Pick the card that appreciates your spending goals and pays you back on everyday expenses.
8. Ask Employees What They Want
Management can be funny about keeping their “pet projects” – even to the point of spending money on stuff that doesn’t matter.
Annual employee events or costly team-building traditions may not be necessary in a time of budget-tightening, and workers may not even miss them.
Take time each year to get feedback from your team on the types of rewards they value most; their answers may be far more affordable than what you’re currently offering.
9. Lock it Up
Even with your best intentions to hire only the best and the brightest, people steal, and loss prevention is a valid use of your time and energy.
We wish it weren’t so. If your employees don’t bother with the supply closet, off-site contractors or service professionals might.
It’s best to keep the temptation to take home Post-It notes and staples at zero by storing your supplies out of reach of anyone but janitorial and office management teams.
10. Comparison Shop Online
While it’s popular to have a contract with suppliers and lock-in pricing a year or more in advance, it benefits the smaller business to be free to shop for the lowest price at any time.
Train your purchasing team well, and give them permission to browse the big supply sites – as well as retailers like Amazon.com – to get the rock bottom price on your most-used items.
11. Account for Time
Employees don’t like to be told how to use their computer time, and most companies use firewalls to protect against viruses or harmful malware.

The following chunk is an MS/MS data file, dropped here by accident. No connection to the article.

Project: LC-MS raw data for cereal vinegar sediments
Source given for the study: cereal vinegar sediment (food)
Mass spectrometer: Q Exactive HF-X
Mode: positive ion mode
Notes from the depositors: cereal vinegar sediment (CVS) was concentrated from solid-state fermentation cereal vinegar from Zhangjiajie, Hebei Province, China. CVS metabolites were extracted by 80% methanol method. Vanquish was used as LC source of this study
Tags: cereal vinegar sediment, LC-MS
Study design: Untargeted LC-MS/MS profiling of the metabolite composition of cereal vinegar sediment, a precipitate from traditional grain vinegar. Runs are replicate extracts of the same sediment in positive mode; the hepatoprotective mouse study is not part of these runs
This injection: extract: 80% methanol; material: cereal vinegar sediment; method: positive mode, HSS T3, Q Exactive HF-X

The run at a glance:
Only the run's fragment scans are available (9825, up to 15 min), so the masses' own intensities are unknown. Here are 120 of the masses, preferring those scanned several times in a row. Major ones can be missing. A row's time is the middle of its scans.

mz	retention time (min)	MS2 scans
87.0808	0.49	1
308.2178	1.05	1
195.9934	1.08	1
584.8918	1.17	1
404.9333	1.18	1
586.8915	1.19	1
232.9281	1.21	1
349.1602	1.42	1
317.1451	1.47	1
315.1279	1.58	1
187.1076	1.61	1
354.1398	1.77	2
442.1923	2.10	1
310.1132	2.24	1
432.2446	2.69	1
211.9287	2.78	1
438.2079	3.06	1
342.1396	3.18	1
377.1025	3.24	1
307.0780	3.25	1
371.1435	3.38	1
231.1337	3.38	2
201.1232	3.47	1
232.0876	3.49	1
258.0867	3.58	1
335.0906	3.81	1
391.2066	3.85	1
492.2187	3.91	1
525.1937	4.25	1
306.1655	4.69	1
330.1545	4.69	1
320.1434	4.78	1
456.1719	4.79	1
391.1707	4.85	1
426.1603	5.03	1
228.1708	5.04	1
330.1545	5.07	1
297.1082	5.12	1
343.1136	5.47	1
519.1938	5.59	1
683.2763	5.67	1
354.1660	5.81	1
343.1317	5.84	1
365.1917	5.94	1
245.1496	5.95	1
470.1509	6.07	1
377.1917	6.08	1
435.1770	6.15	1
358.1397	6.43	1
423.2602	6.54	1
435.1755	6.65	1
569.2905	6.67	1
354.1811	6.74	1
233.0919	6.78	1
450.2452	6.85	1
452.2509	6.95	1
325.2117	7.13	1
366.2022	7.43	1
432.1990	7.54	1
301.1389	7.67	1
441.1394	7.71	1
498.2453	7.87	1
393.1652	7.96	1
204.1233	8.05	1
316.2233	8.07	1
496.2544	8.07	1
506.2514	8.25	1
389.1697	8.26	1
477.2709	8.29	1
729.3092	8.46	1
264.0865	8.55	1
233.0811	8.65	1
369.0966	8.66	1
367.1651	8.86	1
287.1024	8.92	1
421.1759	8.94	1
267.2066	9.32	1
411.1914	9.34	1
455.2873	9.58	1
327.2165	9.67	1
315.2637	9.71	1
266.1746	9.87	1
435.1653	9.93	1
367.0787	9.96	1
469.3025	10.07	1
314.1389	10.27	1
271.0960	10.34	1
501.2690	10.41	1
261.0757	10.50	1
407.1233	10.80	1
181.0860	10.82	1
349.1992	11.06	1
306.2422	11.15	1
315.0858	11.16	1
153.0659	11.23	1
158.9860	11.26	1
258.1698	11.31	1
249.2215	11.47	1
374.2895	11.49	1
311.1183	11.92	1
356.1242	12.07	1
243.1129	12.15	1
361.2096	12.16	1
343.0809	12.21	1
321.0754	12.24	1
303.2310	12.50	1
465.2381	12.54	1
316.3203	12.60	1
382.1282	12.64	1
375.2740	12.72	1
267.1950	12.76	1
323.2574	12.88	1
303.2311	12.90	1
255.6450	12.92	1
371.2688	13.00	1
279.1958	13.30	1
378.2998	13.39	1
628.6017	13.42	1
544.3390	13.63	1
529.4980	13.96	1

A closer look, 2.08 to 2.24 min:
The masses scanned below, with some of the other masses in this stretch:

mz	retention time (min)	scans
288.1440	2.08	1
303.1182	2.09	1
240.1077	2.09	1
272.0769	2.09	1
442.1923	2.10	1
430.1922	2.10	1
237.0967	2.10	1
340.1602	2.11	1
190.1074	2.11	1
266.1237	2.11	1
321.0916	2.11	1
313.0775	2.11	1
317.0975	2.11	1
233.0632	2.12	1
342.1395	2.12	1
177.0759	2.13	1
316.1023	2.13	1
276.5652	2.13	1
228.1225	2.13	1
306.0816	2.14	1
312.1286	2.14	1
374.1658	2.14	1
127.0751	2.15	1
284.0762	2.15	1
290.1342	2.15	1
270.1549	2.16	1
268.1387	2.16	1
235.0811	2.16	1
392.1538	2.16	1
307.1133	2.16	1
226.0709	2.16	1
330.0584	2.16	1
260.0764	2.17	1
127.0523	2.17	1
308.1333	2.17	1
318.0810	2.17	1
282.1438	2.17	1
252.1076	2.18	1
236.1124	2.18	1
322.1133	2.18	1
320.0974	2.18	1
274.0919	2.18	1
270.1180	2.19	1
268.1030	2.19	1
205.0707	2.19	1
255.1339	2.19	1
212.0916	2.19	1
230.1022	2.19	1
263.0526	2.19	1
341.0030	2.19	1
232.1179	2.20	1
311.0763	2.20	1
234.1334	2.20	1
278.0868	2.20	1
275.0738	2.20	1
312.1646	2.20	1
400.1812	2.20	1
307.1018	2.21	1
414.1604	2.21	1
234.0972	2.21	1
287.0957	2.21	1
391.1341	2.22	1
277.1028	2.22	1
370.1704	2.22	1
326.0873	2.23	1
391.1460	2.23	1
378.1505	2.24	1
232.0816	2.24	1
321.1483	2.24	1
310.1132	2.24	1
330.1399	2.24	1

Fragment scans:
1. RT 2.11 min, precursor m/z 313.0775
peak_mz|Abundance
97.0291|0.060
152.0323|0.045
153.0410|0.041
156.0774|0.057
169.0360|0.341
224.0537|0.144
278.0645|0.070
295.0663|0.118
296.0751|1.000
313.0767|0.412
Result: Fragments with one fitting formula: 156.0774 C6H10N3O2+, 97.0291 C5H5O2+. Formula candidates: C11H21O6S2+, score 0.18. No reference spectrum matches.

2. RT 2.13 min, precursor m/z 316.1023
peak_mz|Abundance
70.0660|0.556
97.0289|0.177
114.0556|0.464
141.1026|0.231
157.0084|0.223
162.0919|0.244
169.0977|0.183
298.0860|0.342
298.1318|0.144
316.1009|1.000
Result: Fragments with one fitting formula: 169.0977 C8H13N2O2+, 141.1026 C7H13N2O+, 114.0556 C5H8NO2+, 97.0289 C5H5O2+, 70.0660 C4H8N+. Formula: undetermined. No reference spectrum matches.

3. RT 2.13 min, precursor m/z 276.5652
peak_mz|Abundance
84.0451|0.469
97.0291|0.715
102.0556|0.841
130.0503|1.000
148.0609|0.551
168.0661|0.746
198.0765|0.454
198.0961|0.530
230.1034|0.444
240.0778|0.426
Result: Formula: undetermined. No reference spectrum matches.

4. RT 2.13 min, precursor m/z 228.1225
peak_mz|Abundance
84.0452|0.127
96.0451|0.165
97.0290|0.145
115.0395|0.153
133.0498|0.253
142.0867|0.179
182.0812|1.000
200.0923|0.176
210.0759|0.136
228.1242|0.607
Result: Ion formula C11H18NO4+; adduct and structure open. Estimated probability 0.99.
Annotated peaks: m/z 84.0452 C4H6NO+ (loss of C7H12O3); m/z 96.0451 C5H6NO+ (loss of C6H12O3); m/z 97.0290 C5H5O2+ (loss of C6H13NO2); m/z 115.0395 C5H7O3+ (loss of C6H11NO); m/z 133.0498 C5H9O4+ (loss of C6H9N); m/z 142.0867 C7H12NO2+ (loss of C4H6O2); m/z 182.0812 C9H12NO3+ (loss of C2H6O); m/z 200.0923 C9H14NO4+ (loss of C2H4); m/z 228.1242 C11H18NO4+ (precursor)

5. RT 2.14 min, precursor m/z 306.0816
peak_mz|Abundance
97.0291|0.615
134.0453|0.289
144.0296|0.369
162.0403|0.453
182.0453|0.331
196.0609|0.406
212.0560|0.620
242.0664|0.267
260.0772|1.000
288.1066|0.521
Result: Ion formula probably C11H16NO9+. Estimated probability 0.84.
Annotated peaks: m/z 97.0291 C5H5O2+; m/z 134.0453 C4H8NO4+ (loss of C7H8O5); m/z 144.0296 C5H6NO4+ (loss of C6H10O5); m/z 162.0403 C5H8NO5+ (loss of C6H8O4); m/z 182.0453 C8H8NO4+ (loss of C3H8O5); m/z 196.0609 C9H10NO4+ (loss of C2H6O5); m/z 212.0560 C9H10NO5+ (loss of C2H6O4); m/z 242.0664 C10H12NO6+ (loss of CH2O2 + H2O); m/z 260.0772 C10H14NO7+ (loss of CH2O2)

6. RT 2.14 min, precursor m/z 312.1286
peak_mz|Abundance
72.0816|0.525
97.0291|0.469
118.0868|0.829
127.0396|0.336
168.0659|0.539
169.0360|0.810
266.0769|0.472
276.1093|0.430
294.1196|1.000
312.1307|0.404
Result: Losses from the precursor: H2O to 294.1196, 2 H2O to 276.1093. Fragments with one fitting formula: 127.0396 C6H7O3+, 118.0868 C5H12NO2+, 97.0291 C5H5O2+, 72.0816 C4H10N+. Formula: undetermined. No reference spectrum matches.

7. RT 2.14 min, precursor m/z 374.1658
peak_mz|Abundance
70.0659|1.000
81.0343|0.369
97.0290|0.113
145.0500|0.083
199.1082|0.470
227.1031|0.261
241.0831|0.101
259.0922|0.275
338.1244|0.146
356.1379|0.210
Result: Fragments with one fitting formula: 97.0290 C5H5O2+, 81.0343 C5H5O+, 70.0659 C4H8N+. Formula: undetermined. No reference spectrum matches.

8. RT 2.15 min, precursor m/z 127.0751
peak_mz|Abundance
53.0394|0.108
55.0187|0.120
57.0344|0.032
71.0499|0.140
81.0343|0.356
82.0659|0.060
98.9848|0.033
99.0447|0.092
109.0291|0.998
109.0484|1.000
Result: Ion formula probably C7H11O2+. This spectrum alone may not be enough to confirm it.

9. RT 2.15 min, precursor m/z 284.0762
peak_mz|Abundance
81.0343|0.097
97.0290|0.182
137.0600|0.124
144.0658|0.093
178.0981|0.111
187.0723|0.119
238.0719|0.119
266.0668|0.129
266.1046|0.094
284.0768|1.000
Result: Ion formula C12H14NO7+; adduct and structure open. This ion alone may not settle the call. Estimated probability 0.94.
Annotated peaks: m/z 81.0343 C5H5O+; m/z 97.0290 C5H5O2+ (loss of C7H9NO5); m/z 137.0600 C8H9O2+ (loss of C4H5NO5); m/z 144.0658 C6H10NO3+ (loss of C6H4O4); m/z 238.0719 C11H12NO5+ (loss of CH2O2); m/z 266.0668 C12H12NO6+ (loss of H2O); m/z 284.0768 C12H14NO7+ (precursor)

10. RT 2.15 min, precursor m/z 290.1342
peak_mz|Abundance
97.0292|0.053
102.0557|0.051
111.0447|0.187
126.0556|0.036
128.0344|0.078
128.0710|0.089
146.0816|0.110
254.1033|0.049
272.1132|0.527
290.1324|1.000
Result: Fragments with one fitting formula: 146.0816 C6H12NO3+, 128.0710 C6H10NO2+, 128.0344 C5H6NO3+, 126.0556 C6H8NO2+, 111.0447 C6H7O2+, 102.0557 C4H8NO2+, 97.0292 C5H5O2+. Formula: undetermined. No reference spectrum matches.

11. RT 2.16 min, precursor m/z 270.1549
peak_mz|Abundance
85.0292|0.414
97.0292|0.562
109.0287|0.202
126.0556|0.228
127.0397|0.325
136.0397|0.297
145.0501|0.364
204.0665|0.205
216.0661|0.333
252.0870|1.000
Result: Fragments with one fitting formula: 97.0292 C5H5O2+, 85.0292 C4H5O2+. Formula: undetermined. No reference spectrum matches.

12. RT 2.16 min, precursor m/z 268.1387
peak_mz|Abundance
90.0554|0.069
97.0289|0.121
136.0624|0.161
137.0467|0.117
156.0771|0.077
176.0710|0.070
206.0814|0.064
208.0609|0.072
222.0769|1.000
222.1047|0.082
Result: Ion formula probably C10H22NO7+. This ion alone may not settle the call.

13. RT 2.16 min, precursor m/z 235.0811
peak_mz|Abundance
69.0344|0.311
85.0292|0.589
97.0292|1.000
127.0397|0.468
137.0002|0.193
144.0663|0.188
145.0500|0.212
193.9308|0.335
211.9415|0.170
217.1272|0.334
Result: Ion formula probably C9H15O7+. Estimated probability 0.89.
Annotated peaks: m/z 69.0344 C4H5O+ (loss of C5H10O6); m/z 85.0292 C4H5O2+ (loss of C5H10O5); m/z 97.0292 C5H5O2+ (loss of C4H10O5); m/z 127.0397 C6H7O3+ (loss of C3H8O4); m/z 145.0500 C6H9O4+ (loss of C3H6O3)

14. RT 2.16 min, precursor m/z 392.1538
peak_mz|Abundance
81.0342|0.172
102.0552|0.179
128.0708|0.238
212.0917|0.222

Beyond that, it’s wise to let your workers use their own discretion on how long is too long to spend browsing the web.
Tools that track time spent on each site (without revealing personal tracking info) are valuable in giving feedback and offering insight into the time sucks that most workers aren’t even aware of.
Managers can use these personalized reports to then discuss how productivity will be improved through wiser and more accountable browsing habits.
12. Structure Breaks
Keep employees from sneaking in 5 minutes here and 10 minutes there throughout the day by scheduling in frequent, sanctioned breaks.
This keeps everyone feeling like part of a productive team, while also allowing for healthy downtime.
Whether you pay for the breaks is up to you; simply communicating that you expect them to take a brisk walk around the office or grab a coffee can help.
Lead by example and watch the productivity between breaks increase.
13. Audit Tools and Subscriptions Regularly
Software tools, magazine subscriptions, organizational dues, and monthly service charges will eat away at an already-strained small business budget.
Get a handle on runaway (and unnecessary) costs by auditing these expenses at least quarterly.
What might’ve been a must-have tool may be outdated by end of year.
Be ready to axe any fee or charge that doesn’t fit your goals or feels like an obligation with diminishing returns.
14. Share Numbers with Your Team
Employees make hundreds of decisions in their daily work lives that cost or save the company money.
These are often done without the oversight of a manager, and added up over time, can be the difference between a bust or boon.
Share the company financial goals regularly with your workers, emphasizing their role in creating stability and growth, and tying it back to how it affects them personally.
Remind them of the benefits that exist when the business is doing well, whether that be in the form of a bonus or more job security in the coming year.
Many businesses are already pursuing some of these tactics, but not consistently.
Remember, best practices take practice – they’re never a one-and-done option for continued success.
When’s the last time you looked at your day-to-day spending and saving habits and how they can be improved from the members of your front-line?
Start today to get a handle on a better financial statement at the end of this fiscal year.